The iPhone 6s and iPhone 6s Plus aren’t your typical ho-hum “s” iPhone updates, and they will forever change how you interact with the iPhone. Jeff Carlson explains why.
After limited initial supplies, many Apple Watch models and bands are now available in retail Apple Stores, though you must still initiate orders online.
We want photos on the Mac and on iOS devices to seamlessly find their ways into our photo libraries, but until recently that was essentially impossible. Apple’s Photos for OS X and Adobe’s Lightroom CC include cloud-based options for synchronizing photos among devices, but take different paths to reach that goal.
“Go for the gold” is no longer just about the Olympics, as Apple introduces 18-karat gold “Apple Edition” versions of a number of its popular products for the burgeoning luxury tech market.
If you want to view photos that are saved to iCloud’s My Photo Stream feature on your Mac, you need to do it in iPhoto or Aperture — two Apple applications that are scheduled to be retired. MyPhotostream is a new alternative that intentionally does just one thing: displays your My Photo Stream photos in a simple environment.
If you accidentally recorded a video in Slo-Mo mode on an iPhone or iPad Air 2, you can’t easily save a real-time version. Jeff Carlson shares a couple of workarounds using either the free Slow Fast Slow app or iMovie for iOS.
Wondering why configurations for the iPhone 6 and iPhone 6 Plus start at a pathetic 16 GB instead of jumping to the more logical 32 GB? The answer is most certainly profit for Apple, and that higher profit comes from a bit of clever psychological marketing.
Apple is retiring Aperture, its professional photo software, in favor of the new Photos application for OS X. Jeff Carlson examines why the transition isn’t like most software and what Photos will need to do (and may fail at) in the future.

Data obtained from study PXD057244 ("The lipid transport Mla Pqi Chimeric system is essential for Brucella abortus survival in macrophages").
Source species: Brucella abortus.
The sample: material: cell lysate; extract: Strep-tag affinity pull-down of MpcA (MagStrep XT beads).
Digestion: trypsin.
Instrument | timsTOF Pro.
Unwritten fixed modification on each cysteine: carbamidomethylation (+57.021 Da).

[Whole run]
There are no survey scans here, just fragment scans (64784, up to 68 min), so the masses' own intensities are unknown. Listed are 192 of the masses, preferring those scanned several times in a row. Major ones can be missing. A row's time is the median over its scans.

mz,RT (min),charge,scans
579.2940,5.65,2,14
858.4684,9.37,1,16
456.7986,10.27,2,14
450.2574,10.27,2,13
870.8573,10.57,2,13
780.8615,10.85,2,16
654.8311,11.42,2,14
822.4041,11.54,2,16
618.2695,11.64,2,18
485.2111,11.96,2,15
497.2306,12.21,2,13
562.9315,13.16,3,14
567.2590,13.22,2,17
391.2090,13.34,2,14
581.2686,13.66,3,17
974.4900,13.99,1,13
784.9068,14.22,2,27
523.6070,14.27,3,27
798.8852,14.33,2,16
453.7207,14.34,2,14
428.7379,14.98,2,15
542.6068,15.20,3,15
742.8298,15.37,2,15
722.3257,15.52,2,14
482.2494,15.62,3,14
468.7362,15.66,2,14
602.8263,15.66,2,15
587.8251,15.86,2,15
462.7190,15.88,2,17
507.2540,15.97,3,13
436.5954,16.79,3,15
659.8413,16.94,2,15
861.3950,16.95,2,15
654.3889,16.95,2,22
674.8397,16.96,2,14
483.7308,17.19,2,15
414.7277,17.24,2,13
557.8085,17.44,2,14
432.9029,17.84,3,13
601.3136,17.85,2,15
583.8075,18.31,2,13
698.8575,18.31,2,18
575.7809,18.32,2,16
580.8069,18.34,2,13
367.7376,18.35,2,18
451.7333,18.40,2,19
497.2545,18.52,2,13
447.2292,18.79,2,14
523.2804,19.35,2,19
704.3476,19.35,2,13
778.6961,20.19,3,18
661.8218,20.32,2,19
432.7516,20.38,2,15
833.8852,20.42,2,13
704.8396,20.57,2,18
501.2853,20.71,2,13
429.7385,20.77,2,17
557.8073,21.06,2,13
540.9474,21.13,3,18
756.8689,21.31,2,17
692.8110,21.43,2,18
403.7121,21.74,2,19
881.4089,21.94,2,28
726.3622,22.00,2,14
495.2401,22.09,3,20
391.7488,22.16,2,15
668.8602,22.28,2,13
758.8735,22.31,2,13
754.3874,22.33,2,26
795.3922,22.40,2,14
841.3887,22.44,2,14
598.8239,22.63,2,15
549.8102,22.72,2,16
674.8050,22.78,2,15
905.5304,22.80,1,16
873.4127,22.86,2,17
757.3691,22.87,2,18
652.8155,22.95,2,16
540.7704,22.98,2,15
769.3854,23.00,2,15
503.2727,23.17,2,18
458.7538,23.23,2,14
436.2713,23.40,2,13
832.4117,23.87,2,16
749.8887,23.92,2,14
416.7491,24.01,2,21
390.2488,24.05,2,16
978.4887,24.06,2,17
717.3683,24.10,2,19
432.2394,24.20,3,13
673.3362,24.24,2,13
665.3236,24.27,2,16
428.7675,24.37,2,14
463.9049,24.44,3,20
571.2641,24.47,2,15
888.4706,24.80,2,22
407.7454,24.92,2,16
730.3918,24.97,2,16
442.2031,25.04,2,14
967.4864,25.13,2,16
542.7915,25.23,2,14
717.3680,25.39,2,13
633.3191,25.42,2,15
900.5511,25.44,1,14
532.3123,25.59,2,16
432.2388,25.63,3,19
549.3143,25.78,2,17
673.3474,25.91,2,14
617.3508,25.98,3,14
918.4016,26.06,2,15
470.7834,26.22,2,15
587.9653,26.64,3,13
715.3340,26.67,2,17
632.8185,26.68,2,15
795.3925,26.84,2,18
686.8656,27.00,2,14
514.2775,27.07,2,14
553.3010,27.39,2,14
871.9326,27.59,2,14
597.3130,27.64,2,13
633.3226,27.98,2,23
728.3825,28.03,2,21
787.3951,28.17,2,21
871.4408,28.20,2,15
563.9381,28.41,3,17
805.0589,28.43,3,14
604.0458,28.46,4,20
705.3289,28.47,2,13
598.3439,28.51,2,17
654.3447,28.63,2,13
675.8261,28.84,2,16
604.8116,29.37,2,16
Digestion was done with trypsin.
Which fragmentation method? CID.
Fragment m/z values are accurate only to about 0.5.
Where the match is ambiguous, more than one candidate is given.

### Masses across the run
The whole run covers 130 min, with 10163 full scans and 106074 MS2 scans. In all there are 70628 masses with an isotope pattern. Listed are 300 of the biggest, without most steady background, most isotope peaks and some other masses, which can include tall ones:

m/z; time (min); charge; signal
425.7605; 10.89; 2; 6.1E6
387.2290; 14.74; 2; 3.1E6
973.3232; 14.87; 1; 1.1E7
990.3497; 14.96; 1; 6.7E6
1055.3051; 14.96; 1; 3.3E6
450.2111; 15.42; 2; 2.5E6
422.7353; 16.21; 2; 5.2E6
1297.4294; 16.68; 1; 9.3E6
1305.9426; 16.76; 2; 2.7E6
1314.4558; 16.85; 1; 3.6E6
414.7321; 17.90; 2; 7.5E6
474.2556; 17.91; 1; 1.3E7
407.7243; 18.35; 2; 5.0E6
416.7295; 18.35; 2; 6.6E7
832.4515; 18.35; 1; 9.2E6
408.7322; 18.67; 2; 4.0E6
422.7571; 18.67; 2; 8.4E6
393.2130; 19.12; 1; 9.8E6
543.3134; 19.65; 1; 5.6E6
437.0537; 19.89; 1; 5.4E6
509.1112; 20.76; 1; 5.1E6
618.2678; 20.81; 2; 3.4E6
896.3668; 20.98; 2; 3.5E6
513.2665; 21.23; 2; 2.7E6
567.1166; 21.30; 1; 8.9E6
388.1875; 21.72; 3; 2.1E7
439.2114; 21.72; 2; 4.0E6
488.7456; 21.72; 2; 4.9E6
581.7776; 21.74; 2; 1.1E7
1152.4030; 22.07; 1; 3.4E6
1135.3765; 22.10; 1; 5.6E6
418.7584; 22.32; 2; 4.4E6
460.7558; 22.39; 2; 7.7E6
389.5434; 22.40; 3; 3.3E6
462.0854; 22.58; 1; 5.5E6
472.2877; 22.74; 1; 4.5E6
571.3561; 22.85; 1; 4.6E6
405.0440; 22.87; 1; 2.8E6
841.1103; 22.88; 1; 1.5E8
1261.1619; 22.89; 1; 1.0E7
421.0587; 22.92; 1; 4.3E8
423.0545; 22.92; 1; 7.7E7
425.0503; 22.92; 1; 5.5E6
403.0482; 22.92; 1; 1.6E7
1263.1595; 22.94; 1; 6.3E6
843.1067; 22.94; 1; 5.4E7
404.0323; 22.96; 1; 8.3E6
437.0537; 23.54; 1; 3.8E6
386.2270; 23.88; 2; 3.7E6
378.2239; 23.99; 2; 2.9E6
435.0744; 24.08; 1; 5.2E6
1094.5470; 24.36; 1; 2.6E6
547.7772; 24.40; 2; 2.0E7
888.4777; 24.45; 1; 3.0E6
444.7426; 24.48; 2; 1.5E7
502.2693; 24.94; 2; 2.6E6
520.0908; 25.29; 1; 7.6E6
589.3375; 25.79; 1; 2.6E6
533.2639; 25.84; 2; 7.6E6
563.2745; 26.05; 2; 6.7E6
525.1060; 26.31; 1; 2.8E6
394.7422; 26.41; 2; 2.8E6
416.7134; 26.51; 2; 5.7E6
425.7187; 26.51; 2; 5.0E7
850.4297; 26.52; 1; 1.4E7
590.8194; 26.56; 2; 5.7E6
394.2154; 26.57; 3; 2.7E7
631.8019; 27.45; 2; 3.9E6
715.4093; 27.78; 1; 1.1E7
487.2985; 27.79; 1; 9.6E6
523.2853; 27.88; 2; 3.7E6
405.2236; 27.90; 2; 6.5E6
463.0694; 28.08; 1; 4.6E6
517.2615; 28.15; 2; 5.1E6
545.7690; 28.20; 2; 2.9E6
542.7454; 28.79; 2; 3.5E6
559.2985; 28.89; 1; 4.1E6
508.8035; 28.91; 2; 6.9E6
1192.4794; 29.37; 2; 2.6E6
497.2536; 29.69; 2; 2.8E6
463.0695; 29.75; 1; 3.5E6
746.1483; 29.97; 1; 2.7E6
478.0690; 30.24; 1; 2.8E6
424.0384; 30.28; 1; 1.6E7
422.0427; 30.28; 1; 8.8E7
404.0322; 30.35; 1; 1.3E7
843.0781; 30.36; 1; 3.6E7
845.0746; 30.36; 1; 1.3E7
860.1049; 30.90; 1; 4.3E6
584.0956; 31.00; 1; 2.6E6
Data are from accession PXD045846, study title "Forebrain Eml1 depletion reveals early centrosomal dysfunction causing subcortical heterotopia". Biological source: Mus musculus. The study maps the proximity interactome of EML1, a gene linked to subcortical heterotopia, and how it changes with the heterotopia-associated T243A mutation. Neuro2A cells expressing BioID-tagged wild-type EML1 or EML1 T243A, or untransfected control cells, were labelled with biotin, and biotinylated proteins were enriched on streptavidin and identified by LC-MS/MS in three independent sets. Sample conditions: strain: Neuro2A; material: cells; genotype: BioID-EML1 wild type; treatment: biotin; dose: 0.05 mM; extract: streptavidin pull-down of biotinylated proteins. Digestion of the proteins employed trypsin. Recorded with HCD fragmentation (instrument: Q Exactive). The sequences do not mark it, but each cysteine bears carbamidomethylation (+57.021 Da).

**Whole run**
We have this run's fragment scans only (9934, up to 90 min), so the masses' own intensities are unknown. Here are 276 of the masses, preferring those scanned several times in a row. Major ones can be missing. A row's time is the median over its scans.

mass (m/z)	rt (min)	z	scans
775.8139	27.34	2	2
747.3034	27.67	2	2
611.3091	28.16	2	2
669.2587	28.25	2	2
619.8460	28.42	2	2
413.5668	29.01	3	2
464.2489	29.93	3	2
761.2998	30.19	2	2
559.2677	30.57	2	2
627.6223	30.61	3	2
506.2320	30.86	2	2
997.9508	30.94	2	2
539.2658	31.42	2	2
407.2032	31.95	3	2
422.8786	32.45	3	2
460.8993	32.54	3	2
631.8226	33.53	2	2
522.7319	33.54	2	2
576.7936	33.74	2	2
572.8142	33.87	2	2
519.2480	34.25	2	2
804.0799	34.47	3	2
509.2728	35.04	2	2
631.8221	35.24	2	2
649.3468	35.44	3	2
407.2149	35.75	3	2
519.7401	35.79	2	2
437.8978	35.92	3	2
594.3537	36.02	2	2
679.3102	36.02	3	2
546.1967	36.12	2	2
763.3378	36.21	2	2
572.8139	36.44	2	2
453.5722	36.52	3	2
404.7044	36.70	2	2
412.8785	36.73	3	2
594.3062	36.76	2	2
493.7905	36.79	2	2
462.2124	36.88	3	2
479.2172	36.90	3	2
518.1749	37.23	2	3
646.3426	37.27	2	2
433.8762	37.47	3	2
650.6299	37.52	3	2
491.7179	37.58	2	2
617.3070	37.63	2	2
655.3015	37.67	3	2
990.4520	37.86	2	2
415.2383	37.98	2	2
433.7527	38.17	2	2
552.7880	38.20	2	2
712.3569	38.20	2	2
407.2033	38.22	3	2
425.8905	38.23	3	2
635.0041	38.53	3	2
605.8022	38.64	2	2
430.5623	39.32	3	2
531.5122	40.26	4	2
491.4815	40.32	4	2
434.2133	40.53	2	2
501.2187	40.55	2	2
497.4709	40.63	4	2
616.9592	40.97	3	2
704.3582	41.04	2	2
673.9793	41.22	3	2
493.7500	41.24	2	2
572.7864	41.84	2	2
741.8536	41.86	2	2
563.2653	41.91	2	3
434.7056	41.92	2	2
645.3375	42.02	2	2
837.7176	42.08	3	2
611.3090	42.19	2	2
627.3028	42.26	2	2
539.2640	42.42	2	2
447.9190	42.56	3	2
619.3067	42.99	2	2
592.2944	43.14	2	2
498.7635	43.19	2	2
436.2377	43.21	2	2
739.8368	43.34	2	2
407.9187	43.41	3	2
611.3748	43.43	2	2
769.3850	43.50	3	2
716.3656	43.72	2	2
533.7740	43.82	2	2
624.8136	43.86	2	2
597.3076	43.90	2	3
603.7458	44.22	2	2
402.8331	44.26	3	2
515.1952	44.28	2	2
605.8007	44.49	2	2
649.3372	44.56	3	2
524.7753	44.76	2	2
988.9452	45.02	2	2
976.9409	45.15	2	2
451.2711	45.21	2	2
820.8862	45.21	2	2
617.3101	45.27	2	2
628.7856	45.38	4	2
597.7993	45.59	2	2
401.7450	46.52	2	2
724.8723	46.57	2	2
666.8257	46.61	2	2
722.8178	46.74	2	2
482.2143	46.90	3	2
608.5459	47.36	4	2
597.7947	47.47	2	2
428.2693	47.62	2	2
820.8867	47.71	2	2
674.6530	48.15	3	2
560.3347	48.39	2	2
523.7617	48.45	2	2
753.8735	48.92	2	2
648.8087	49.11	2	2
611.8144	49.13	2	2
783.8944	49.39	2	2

The Roost laptop stand resembles scaffolding more than the typical slabs available to raise your portable computer, but its light weight and compact storage hide a sturdy lift.
OmniOutliner users have waited a long time — since before Apple switched to powering Macs with Intel processors — for a major-version update of the versatile outlining application. Jeff Carlson looks at what’s new in OmniOutliner 4.
Apple can be utterly mysterious. Jeff Carlson received a tube of Mac Pro posters with distinctive Apple touches, of course.
Not only did Apple add a few new features to the built-in Camera app under iOS 7, the company revamped how the Photos app works. Jeff Carlson explains what’s new and different with both photo apps for the iPhone, iPad, and iPod touch.
If you’ve been using iPhoto for years and want to switch up to either Aperture or Lightroom, this final chapter of “Take Control of Your Digital Photos” is for you! In it, Jeff explains how to migrate your photos from iPhoto to Aperture, which is incredibly easy, before showing you how perform the same task with Lightroom, where the migration requires more effort if you want to retain all your metadata from iPhoto (which you do).
An old printed photo is precious often because it’s the only copy that exists. In the digital age, that type of scarcity isn’t a problem. You can easily make copies of a photo or have inexpensive prints made. And yet, digital photos suffer from a different type of scarcity: one hard drive failure can wipe out your photos — all of your photos — in an instant. The solution is to ensure you have a solid backup system in place. You also want to make sure you can view your photos in the distant future. Unfortunately, as I discuss at the end of this chapter, that isn’t an easy guarantee given how software and hardware will change over the years.
So much of the information about photography out there focuses (pun intended) on the art and practice of capturing images, but very little addresses what to do with the shots once they’re in captivity. This is where the work you’ve done so far in terms of shooting smart, assigning metadata at import, and applying keywords and other metadata later on pays off. Armed with a photo library chock-full of metadata, you can locate images in a fraction of the time it would take to scan through them visually. I’ll show you how to search for specific metadata — such as keywords and ratings, and even camera-generated data such as aperture, shutter speed, and camera model — to track down shots. Then I’ll cover how to make that search capability work in your favor by building smart albums whose contents can change based on criteria you specify.